Is there some mechanism to make find with -exec use multiple jobs?

Lets use this command for example

find ./* -exec flac --best {} \;

Is there some way to set the number of concurrent -exec commands to run easier than something like this solution:

run find ./* and save the results to a file/pipe them for another command to split into 16 parts (or however many threads you want) then run commands on these?

  • 2
    Pipe to xargs and use -P
    – muru
    Sep 2, 2019 at 1:40
  • 1
    Good call. This is what I ended up using: find ./* -type f -print0|xargs -0 -P 16 -I % opusenc --bitrate 256 % %.opus Sep 2, 2019 at 3:52
  • 1
    Nice! You can post that as an answer.
    – muru
    Sep 2, 2019 at 4:54
  • 2
    No need for the ./*. A dot would be enough, and that would not blow up if you have many names in the current directory. I would also suggest a -name test to get names you want and not everything (and -type f to avoid running flac (or opusenc) on directories). If you have one single directory, you shouldn't need find at all, and if you're using bash or zsh, you could use ** instead of find.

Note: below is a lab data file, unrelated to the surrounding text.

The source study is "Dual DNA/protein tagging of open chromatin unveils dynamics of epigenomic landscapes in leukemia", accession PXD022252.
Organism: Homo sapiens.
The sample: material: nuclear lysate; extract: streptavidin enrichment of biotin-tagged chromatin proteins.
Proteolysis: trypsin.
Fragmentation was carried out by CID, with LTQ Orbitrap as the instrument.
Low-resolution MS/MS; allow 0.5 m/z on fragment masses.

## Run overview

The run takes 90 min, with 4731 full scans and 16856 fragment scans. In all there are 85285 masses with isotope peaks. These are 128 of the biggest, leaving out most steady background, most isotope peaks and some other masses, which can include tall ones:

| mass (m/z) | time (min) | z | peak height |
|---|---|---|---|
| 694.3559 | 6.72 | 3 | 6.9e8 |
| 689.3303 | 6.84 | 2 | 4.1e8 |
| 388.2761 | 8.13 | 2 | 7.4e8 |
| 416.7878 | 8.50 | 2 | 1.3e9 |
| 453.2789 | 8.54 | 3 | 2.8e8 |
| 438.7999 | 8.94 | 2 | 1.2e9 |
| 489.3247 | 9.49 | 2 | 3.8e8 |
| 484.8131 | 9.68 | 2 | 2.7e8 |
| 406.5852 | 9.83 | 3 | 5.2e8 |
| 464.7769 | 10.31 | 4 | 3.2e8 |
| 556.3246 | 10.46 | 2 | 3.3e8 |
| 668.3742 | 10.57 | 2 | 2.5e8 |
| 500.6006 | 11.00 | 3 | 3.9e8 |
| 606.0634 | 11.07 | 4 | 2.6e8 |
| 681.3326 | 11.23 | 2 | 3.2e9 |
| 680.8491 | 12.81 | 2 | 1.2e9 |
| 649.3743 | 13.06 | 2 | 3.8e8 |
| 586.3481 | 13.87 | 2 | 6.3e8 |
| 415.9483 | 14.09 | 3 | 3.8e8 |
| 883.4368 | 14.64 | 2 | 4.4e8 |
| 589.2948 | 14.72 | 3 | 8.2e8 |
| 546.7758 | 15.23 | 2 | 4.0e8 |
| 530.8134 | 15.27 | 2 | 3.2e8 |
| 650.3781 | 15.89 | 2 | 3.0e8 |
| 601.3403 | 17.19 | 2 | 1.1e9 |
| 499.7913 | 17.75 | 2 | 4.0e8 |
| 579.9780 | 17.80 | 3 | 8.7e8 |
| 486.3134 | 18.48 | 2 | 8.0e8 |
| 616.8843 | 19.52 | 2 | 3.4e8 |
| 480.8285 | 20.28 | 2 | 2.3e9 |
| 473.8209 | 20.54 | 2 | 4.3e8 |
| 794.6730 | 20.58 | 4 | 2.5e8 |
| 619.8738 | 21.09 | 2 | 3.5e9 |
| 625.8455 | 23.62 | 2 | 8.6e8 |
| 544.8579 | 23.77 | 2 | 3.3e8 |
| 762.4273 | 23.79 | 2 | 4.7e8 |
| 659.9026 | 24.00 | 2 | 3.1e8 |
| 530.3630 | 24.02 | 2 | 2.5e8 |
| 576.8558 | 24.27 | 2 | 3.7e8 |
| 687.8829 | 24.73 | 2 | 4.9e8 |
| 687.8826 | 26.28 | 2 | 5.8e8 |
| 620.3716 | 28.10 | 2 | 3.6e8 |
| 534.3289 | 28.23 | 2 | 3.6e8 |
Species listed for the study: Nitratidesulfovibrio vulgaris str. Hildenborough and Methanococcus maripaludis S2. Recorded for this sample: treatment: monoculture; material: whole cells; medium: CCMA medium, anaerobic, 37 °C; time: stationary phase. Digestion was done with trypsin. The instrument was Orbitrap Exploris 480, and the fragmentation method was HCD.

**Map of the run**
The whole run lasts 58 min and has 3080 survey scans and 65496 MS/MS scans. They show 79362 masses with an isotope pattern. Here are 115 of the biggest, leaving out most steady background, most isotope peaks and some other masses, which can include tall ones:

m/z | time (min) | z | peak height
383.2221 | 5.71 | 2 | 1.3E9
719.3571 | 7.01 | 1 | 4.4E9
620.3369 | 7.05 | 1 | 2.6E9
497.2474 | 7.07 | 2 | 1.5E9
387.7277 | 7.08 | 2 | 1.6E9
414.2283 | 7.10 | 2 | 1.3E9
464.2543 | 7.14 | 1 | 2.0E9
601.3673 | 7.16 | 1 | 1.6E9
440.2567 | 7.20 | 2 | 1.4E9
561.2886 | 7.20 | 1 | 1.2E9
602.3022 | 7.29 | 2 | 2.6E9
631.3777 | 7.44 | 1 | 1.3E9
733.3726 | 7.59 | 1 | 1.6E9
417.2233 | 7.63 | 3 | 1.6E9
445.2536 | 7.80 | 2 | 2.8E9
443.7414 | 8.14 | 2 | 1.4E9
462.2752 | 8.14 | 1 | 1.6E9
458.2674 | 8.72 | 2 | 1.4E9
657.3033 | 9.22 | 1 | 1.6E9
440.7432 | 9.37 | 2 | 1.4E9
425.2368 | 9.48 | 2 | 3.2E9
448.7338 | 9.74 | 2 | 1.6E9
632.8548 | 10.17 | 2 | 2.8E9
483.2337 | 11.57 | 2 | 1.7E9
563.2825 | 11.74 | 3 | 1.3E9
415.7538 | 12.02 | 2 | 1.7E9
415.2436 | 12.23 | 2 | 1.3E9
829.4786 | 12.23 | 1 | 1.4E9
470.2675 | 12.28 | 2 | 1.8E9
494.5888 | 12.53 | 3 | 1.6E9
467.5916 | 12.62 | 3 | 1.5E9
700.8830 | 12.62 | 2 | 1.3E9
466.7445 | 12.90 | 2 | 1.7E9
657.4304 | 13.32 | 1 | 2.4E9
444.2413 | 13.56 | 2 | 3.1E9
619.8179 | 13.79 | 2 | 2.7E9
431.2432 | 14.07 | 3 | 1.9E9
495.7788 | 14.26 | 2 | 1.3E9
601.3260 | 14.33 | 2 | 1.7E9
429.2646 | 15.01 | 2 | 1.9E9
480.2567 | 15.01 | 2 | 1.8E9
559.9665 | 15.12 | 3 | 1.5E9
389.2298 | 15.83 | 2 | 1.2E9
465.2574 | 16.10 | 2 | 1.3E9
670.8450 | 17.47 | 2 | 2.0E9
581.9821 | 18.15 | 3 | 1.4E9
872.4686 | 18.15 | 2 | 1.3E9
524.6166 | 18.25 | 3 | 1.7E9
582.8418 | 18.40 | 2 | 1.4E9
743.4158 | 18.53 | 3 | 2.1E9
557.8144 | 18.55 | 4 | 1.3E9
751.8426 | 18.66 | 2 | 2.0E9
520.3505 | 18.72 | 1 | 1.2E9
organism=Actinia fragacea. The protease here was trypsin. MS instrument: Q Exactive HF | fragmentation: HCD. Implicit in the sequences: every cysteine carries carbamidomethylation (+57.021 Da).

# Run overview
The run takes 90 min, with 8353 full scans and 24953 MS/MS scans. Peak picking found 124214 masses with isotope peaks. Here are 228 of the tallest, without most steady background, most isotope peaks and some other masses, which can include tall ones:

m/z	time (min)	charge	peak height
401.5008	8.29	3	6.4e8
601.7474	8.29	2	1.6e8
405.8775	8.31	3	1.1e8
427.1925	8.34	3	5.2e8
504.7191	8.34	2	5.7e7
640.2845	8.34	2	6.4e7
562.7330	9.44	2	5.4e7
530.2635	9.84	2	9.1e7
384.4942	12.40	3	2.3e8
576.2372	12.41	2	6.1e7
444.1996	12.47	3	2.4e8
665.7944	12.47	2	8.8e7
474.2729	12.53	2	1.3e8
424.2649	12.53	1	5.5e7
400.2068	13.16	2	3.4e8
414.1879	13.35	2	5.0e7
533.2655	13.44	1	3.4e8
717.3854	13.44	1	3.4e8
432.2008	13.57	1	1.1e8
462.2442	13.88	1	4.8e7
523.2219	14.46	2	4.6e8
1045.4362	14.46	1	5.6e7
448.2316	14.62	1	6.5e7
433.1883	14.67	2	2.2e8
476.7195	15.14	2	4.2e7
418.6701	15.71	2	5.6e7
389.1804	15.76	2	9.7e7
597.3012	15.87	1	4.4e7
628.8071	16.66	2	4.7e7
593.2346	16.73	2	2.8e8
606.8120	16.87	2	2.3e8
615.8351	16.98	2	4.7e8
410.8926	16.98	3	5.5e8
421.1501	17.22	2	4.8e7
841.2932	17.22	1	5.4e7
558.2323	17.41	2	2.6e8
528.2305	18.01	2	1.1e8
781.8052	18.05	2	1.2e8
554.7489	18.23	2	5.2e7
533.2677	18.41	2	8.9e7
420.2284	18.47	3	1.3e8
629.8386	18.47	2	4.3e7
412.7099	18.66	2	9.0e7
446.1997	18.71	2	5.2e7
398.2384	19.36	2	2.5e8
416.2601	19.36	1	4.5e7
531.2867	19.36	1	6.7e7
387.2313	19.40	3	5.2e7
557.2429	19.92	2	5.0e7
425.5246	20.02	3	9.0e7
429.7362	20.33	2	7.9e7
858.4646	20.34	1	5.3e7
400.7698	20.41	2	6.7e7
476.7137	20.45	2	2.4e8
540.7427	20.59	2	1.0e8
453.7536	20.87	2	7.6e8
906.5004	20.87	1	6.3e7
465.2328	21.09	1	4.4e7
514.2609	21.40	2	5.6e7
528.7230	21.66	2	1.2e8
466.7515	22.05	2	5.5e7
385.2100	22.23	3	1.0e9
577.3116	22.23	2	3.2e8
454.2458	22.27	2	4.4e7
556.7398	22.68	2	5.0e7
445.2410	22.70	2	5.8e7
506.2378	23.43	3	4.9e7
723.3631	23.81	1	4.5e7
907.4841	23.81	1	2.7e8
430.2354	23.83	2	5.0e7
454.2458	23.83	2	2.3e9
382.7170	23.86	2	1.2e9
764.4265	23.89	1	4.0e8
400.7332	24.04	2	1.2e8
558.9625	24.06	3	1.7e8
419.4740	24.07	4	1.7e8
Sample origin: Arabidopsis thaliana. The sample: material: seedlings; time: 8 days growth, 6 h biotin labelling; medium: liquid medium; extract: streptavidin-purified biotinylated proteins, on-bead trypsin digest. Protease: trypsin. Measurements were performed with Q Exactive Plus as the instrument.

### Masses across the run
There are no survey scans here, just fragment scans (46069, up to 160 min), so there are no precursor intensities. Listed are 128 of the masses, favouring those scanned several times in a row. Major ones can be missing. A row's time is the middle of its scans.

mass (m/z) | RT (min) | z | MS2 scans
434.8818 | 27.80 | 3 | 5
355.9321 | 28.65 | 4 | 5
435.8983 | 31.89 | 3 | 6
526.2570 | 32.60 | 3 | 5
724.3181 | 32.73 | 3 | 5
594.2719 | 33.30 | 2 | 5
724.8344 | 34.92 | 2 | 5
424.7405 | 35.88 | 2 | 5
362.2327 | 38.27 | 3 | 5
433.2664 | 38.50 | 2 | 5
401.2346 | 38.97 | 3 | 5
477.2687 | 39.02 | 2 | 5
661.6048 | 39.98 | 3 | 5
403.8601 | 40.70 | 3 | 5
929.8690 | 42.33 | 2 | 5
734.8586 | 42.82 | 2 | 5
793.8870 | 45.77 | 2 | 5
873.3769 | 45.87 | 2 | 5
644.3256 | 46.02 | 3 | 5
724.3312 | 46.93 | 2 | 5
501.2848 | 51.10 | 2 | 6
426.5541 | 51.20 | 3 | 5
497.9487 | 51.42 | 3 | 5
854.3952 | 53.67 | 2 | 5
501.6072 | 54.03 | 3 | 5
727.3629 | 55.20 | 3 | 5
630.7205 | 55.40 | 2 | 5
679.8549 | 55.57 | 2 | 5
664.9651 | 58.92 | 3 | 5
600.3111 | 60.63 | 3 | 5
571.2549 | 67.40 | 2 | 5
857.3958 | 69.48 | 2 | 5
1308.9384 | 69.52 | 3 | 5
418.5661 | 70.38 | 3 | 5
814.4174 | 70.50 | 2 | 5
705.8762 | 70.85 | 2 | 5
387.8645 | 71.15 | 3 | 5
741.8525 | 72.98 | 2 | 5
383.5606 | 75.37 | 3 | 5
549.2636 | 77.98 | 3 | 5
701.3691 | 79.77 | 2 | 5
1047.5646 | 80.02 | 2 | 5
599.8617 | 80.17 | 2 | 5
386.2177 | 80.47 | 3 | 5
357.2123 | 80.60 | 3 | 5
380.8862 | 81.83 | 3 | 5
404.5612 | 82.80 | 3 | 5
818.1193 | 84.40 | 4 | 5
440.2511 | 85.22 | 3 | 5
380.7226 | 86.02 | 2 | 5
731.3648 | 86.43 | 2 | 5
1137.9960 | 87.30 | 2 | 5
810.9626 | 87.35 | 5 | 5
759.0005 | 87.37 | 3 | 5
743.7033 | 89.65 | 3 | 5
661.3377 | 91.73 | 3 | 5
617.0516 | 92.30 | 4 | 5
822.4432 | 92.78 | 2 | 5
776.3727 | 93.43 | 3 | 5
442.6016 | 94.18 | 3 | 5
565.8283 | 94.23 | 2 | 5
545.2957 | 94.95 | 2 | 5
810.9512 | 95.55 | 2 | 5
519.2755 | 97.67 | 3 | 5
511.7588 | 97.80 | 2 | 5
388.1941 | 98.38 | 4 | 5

– Kusalananda
    Sep 2, 2019 at 6:57

1 Answer 1


You can set the number of workers if you use xargs

find . -type f -print0|xargs -0 -P 16 -I % opusenc --bitrate 256 % %.opus

xargs -P 16

(since I struggled to find more details online or understand the man page section)

It does your command on 16, or the number you pass to -P, of the inputs at a time.

For my command I was trying to convert an organized folders of cd music files [artist/album/music file] to opus. This was a copied folder so I wanted to delete the originals. So a better command than the one I used would be

find . -type f -print0|xargs -0 -P 16 -I % sh -c 'opusenc --bitrate 256 % %.opus && rm %'

After conversion the original file is removed.

  • 2
    a bit late, but for your "better" command consider changing the semicolon to && so you don't go around removing source files that failed to convert!
    – Asmadeus
    Jun 30, 2021 at 6:22
  • This is great. Is there a way to also add stdout redirection with % replacement ? When I add >%.log.txt at the end of the command, the % is not replaced there. The output tries to go to "%.log.txt" and only the last process wins. I could use >> but that would get all lines mixed up since the processes are going in parallel. Sep 25, 2021 at 4:48
  • 1
    @kalyanswaroop if you put the stdout redirection on the end of the opusenc command like this: find . -type f -print0|xargs -0 -P 16 -I % sh -c 'opusenc --bitrate 256 % %.opus > %.log.txt && rm %' I suspect you may also want stderr though; use find . -type f -print0|xargs -0 -P 16 -I % sh -c 'opusenc --bitrate 256 % %.opus > %.log.txt 2>&1 && rm %' to do that Sep 29, 2021 at 22:19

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